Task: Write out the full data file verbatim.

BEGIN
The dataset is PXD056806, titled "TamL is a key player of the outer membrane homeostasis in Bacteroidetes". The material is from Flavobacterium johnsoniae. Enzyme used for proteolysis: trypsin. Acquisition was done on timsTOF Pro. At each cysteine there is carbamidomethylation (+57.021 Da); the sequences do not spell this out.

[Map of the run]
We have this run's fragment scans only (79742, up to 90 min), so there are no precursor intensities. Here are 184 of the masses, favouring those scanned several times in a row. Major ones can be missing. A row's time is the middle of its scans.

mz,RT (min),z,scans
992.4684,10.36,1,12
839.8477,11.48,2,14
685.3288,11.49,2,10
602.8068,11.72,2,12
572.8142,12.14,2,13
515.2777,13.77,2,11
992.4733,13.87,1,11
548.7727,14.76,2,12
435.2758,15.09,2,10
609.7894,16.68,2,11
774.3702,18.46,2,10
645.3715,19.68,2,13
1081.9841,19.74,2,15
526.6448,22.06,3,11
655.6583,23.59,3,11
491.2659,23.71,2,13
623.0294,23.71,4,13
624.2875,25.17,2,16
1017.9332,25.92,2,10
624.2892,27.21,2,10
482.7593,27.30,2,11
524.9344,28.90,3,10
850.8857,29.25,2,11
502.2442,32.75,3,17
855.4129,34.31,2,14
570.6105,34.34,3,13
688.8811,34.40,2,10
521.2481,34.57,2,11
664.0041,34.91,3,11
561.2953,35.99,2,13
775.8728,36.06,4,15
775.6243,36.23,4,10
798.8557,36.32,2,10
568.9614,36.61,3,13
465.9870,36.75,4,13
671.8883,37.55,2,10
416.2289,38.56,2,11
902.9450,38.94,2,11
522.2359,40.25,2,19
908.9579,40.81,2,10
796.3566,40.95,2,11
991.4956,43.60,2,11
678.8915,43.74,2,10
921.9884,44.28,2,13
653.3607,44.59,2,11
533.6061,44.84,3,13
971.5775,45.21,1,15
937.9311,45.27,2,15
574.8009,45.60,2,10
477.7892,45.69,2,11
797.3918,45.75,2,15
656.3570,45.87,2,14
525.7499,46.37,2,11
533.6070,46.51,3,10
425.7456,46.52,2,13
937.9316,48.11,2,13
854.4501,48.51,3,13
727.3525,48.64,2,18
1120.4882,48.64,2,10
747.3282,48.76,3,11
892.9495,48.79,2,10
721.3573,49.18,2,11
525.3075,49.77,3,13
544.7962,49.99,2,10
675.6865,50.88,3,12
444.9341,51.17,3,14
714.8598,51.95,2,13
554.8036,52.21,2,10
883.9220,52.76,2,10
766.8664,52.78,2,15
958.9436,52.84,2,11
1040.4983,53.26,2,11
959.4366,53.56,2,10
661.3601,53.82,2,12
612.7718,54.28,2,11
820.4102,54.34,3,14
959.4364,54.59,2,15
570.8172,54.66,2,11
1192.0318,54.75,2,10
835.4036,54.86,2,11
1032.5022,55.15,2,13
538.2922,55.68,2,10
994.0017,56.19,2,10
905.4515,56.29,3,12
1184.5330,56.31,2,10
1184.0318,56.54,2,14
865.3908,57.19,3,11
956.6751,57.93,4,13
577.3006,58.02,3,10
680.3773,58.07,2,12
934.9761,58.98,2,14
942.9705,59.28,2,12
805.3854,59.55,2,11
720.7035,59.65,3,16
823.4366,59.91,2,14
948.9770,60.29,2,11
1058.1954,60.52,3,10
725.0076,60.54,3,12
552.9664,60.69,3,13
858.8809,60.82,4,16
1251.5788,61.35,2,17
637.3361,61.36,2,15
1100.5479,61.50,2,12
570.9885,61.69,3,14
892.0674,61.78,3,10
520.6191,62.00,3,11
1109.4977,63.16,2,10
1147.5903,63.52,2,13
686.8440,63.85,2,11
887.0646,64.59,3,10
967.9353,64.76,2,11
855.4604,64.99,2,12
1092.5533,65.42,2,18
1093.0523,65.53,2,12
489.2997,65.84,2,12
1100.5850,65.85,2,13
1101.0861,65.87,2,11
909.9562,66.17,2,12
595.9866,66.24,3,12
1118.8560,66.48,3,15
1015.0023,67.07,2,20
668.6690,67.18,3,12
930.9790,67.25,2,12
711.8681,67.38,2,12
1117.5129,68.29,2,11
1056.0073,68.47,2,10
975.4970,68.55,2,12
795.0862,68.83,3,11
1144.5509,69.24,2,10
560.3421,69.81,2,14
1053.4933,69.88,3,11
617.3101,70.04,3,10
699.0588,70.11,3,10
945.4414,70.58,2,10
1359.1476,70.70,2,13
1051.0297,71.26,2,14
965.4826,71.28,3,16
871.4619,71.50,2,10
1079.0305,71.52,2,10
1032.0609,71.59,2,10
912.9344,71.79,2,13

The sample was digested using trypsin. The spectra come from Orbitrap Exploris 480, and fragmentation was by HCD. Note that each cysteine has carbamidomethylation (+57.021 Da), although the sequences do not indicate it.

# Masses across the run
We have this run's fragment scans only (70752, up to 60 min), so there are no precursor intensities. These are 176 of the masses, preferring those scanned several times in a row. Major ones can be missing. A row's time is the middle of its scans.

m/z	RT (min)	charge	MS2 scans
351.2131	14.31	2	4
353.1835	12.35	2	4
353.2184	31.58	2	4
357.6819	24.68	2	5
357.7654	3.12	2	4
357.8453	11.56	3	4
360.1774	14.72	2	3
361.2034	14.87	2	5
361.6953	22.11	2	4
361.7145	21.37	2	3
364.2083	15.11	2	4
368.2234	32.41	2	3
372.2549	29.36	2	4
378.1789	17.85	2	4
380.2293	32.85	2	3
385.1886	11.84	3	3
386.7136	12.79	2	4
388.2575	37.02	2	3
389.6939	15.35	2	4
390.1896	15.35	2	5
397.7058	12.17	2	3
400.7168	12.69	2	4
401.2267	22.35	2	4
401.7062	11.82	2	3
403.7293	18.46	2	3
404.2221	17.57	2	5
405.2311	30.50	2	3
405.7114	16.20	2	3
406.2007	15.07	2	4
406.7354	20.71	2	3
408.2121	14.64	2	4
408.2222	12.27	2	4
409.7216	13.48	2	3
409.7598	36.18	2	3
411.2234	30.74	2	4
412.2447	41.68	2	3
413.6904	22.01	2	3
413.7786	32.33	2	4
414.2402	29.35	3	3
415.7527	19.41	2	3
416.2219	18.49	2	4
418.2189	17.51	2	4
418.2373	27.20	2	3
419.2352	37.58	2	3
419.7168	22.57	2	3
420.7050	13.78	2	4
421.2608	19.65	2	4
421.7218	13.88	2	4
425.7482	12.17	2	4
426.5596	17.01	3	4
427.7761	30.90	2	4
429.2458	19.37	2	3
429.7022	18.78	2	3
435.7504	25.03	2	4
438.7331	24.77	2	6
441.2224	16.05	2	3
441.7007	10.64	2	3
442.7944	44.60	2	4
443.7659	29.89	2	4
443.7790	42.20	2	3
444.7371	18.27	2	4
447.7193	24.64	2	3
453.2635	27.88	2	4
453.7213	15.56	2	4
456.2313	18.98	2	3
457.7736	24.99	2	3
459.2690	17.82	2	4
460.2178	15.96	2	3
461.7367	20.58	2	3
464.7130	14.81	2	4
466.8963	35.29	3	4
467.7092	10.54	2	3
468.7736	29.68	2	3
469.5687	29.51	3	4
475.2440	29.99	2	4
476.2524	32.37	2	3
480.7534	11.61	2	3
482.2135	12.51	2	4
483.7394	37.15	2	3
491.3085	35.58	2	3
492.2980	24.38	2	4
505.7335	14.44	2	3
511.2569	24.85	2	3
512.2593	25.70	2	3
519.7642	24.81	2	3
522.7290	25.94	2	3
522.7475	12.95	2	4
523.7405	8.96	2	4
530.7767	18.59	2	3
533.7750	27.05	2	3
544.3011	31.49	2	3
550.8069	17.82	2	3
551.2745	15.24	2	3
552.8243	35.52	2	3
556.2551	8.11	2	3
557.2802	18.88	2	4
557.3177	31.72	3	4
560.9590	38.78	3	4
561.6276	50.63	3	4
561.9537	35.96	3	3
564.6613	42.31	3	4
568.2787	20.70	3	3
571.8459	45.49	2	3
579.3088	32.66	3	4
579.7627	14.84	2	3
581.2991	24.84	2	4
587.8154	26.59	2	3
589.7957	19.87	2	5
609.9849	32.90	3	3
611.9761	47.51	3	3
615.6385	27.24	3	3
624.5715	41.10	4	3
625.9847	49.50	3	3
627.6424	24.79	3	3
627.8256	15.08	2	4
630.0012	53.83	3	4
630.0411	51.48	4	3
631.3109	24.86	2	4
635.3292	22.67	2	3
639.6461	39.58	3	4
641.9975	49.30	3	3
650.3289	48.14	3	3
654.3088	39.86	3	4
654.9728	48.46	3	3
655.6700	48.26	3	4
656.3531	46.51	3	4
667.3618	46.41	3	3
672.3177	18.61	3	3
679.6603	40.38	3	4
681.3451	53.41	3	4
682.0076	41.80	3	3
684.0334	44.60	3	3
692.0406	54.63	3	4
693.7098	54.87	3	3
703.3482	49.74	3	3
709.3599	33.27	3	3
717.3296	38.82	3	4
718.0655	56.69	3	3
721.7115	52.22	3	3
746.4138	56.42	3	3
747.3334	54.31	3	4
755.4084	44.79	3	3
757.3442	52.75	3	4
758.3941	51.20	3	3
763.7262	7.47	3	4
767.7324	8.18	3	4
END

The dataset is PXD056806, titled "TamL is a key player of the outer membrane homeostasis in Bacteroidetes". The material is from Flavobacterium johnsoniae. Enzyme used for proteolysis: trypsin. Acquisition was done on timsTOF Pro. At each cysteine there is carbamidomethylation (+57.021 Da); the sequences do not spell this out.

[Map of the run]
We have this run's fragment scans only (79742, up to 90 min), so there are no precursor intensities. Here are 184 of the masses, favouring those scanned several times in a row. Major ones can be missing. A row's time is the middle of its scans.

mz,RT (min),z,scans
992.4684,10.36,1,12
839.8477,11.48,2,14
685.3288,11.49,2,10
602.8068,11.72,2,12
572.8142,12.14,2,13
515.2777,13.77,2,11
992.4733,13.87,1,11
548.7727,14.76,2,12
435.2758,15.09,2,10
609.7894,16.68,2,11
774.3702,18.46,2,10
645.3715,19.68,2,13
1081.9841,19.74,2,15
526.6448,22.06,3,11
655.6583,23.59,3,11
491.2659,23.71,2,13
623.0294,23.71,4,13
624.2875,25.17,2,16
1017.9332,25.92,2,10
624.2892,27.21,2,10
482.7593,27.30,2,11
524.9344,28.90,3,10
850.8857,29.25,2,11
502.2442,32.75,3,17
855.4129,34.31,2,14
570.6105,34.34,3,13
688.8811,34.40,2,10
521.2481,34.57,2,11
664.0041,34.91,3,11
561.2953,35.99,2,13
775.8728,36.06,4,15
775.6243,36.23,4,10
798.8557,36.32,2,10
568.9614,36.61,3,13
465.9870,36.75,4,13
671.8883,37.55,2,10
416.2289,38.56,2,11
902.9450,38.94,2,11
522.2359,40.25,2,19
908.9579,40.81,2,10
796.3566,40.95,2,11
991.4956,43.60,2,11
678.8915,43.74,2,10
921.9884,44.28,2,13
653.3607,44.59,2,11
533.6061,44.84,3,13
971.5775,45.21,1,15
937.9311,45.27,2,15
574.8009,45.60,2,10
477.7892,45.69,2,11
797.3918,45.75,2,15
656.3570,45.87,2,14
525.7499,46.37,2,11
533.6070,46.51,3,10
425.7456,46.52,2,13
937.9316,48.11,2,13
854.4501,48.51,3,13
727.3525,48.64,2,18
1120.4882,48.64,2,10
747.3282,48.76,3,11
892.9495,48.79,2,10
721.3573,49.18,2,11
525.3075,49.77,3,13
544.7962,49.99,2,10
675.6865,50.88,3,12
444.9341,51.17,3,14
714.8598,51.95,2,13
554.8036,52.21,2,10
883.9220,52.76,2,10
766.8664,52.78,2,15
958.9436,52.84,2,11
1040.4983,53.26,2,11
959.4366,53.56,2,10
661.3601,53.82,2,12
612.7718,54.28,2,11
820.4102,54.34,3,14
959.4364,54.59,2,15
570.8172,54.66,2,11
1192.0318,54.75,2,10
835.4036,54.86,2,11
1032.5022,55.15,2,13
538.2922,55.68,2,10
994.0017,56.19,2,10
905.4515,56.29,3,12
1184.5330,56.31,2,10
1184.0318,56.54,2,14
865.3908,57.19,3,11
956.6751,57.93,4,13
577.3006,58.02,3,10
680.3773,58.07,2,12
934.9761,58.98,2,14
942.9705,59.28,2,12
805.3854,59.55,2,11
720.7035,59.65,3,16
823.4366,59.91,2,14
948.9770,60.29,2,11
1058.1954,60.52,3,10
725.0076,60.54,3,12
552.9664,60.69,3,13
858.8809,60.82,4,16
1251.5788,61.35,2,17
637.3361,61.36,2,15
1100.5479,61.50,2,12
570.9885,61.69,3,14
892.0674,61.78,3,10
520.6191,62.00,3,11
1109.4977,63.16,2,10
1147.5903,63.52,2,13
686.8440,63.85,2,11
887.0646,64.59,3,10
967.9353,64.76,2,11
855.4604,64.99,2,12
1092.5533,65.42,2,18
1093.0523,65.53,2,12
489.2997,65.84,2,12
1100.5850,65.85,2,13
1101.0861,65.87,2,11
909.9562,66.17,2,12
595.9866,66.24,3,12
1118.8560,66.48,3,15
1015.0023,67.07,2,20
668.6690,67.18,3,12
930.9790,67.25,2,12
711.8681,67.38,2,12
1117.5129,68.29,2,11
1056.0073,68.47,2,10
975.4970,68.55,2,12
795.0862,68.83,3,11
1144.5509,69.24,2,10
560.3421,69.81,2,14
1053.4933,69.88,3,11
617.3101,70.04,3,10
699.0588,70.11,3,10
945.4414,70.58,2,10
1359.1476,70.70,2,13
1051.0297,71.26,2,14
965.4826,71.28,3,16
871.4619,71.50,2,10
1079.0305,71.52,2,10
1032.0609,71.59,2,10
912.9344,71.79,2,13

The sample was digested using trypsin. The spectra come from Orbitrap Exploris 480, and fragmentation was by HCD. Note that each cysteine has carbamidomethylation (+57.021 Da), although the sequences do not indicate it.

# Masses across the run
We have this run's fragment scans only (70752, up to 60 min), so there are no precursor intensities. These are 176 of the masses, preferring those scanned several times in a row. Major ones can be missing. A row's time is the middle of its scans.

m/z	RT (min)	charge	MS2 scans
351.2131	14.31	2	4
353.1835	12.35	2	4
353.2184	31.58	2	4
357.6819	24.68	2	5
357.7654	3.12	2	4
357.8453	11.56	3	4
360.1774	14.72	2	3
361.2034	14.87	2	5
361.6953	22.11	2	4
361.7145	21.37	2	3
364.2083	15.11	2	4
368.2234	32.41	2	3
372.2549	29.36	2	4
378.1789	17.85	2	4
380.2293	32.85	2	3
385.1886	11.84	3	3
386.7136	12.79	2	4
388.2575	37.02	2	3
389.6939	15.35	2	4
390.1896	15.35	2	5
397.7058	12.17	2	3
400.7168	12.69	2	4
401.2267	22.35	2	4
401.7062	11.82	2	3
403.7293	18.46	2	3
404.2221	17.57	2	5
405.2311	30.50	2	3
405.7114	16.20	2	3
406.2007	15.07	2	4
406.7354	20.71	2	3
408.2121	14.64	2	4
408.2222	12.27	2	4
409.7216	13.48	2	3
409.7598	36.18	2	3
411.2234	30.74	2	4
412.2447	41.68	2	3
413.6904	22.01	2	3
413.7786	32.33	2	4
414.2402	29.35	3	3
415.7527	19.41	2	3
416.2219	18.49	2	4
418.2189	17.51	2	4
418.2373	27.20	2	3
419.2352	37.58	2	3
419.7168	22.57	2	3
420.7050	13.78	2	4
421.2608	19.65	2	4
421.7218	13.88	2	4
425.7482	12.17	2	4
426.5596	17.01	3	4
427.7761	30.90	2	4
429.2458	19.37	2	3
429.7022	18.78	2	3
435.7504	25.03	2	4
438.7331	24.77	2	6
441.2224	16.05	2	3
441.7007	10.64	2	3
442.7944	44.60	2	4
443.7659	29.89	2	4
443.7790	42.20	2	3
444.7371	18.27	2	4
447.7193	24.64	2	3
453.2635	27.88	2	4
453.7213	15.56	2	4
456.2313	18.98	2	3
457.7736	24.99	2	3
459.2690	17.82	2	4
460.2178	15.96	2	3
461.7367	20.58	2	3
464.7130	14.81	2	4
466.8963	35.29	3	4
467.7092	10.54	2	3
468.7736	29.68	2	3
469.5687	29.51	3	4
475.2440	29.99	2	4
476.2524	32.37	2	3
480.7534	11.61	2	3
482.2135	12.51	2	4
483.7394	37.15	2	3
491.3085	35.58	2	3
492.2980	24.38	2	4
505.7335	14.44	2	3
511.2569	24.85	2	3
512.2593	25.70	2	3
519.7642	24.81	2	3
522.7290	25.94	2	3
522.7475	12.95	2	4
523.7405	8.96	2	4
530.7767	18.59	2	3
533.7750	27.05	2	3
544.3011	31.49	2	3
550.8069	17.82	2	3
551.2745	15.24	2	3
552.8243	35.52	2	3
556.2551	8.11	2	3
557.2802	18.88	2	4
557.3177	31.72	3	4
560.9590	38.78	3	4
561.6276	50.63	3	4
561.9537	35.96	3	3
564.6613	42.31	3	4
568.2787	20.70	3	3
571.8459	45.49	2	3
579.3088	32.66	3	4
579.7627	14.84	2	3
581.2991	24.84	2	4
587.8154	26.59	2	3
589.7957	19.87	2	5
609.9849	32.90	3	3
611.9761	47.51	3	3
615.6385	27.24	3	3
624.5715	41.10	4	3
625.9847	49.50	3	3
627.6424	24.79	3	3
627.8256	15.08	2	4
630.0012	53.83	3	4
630.0411	51.48	4	3
631.3109	24.86	2	4
635.3292	22.67	2	3
639.6461	39.58	3	4
641.9975	49.30	3	3
650.3289	48.14	3	3
654.3088	39.86	3	4
654.9728	48.46	3	3
655.6700	48.26	3	4
656.3531	46.51	3	4
667.3618	46.41	3	3
672.3177	18.61	3	3
679.6603	40.38	3	4
681.3451	53.41	3	4
682.0076	41.80	3	3
684.0334	44.60	3	3
692.0406	54.63	3	4
693.7098	54.87	3	3
703.3482	49.74	3	3
709.3599	33.27	3	3
717.3296	38.82	3	4
718.0655	56.69	3	3
721.7115	52.22	3	3
746.4138	56.42	3	3
747.3334	54.31	3	4
755.4084	44.79	3	3
757.3442	52.75	3	4
758.3941	51.20	3	3
763.7262	7.47	3	4
767.7324	8.18	3	4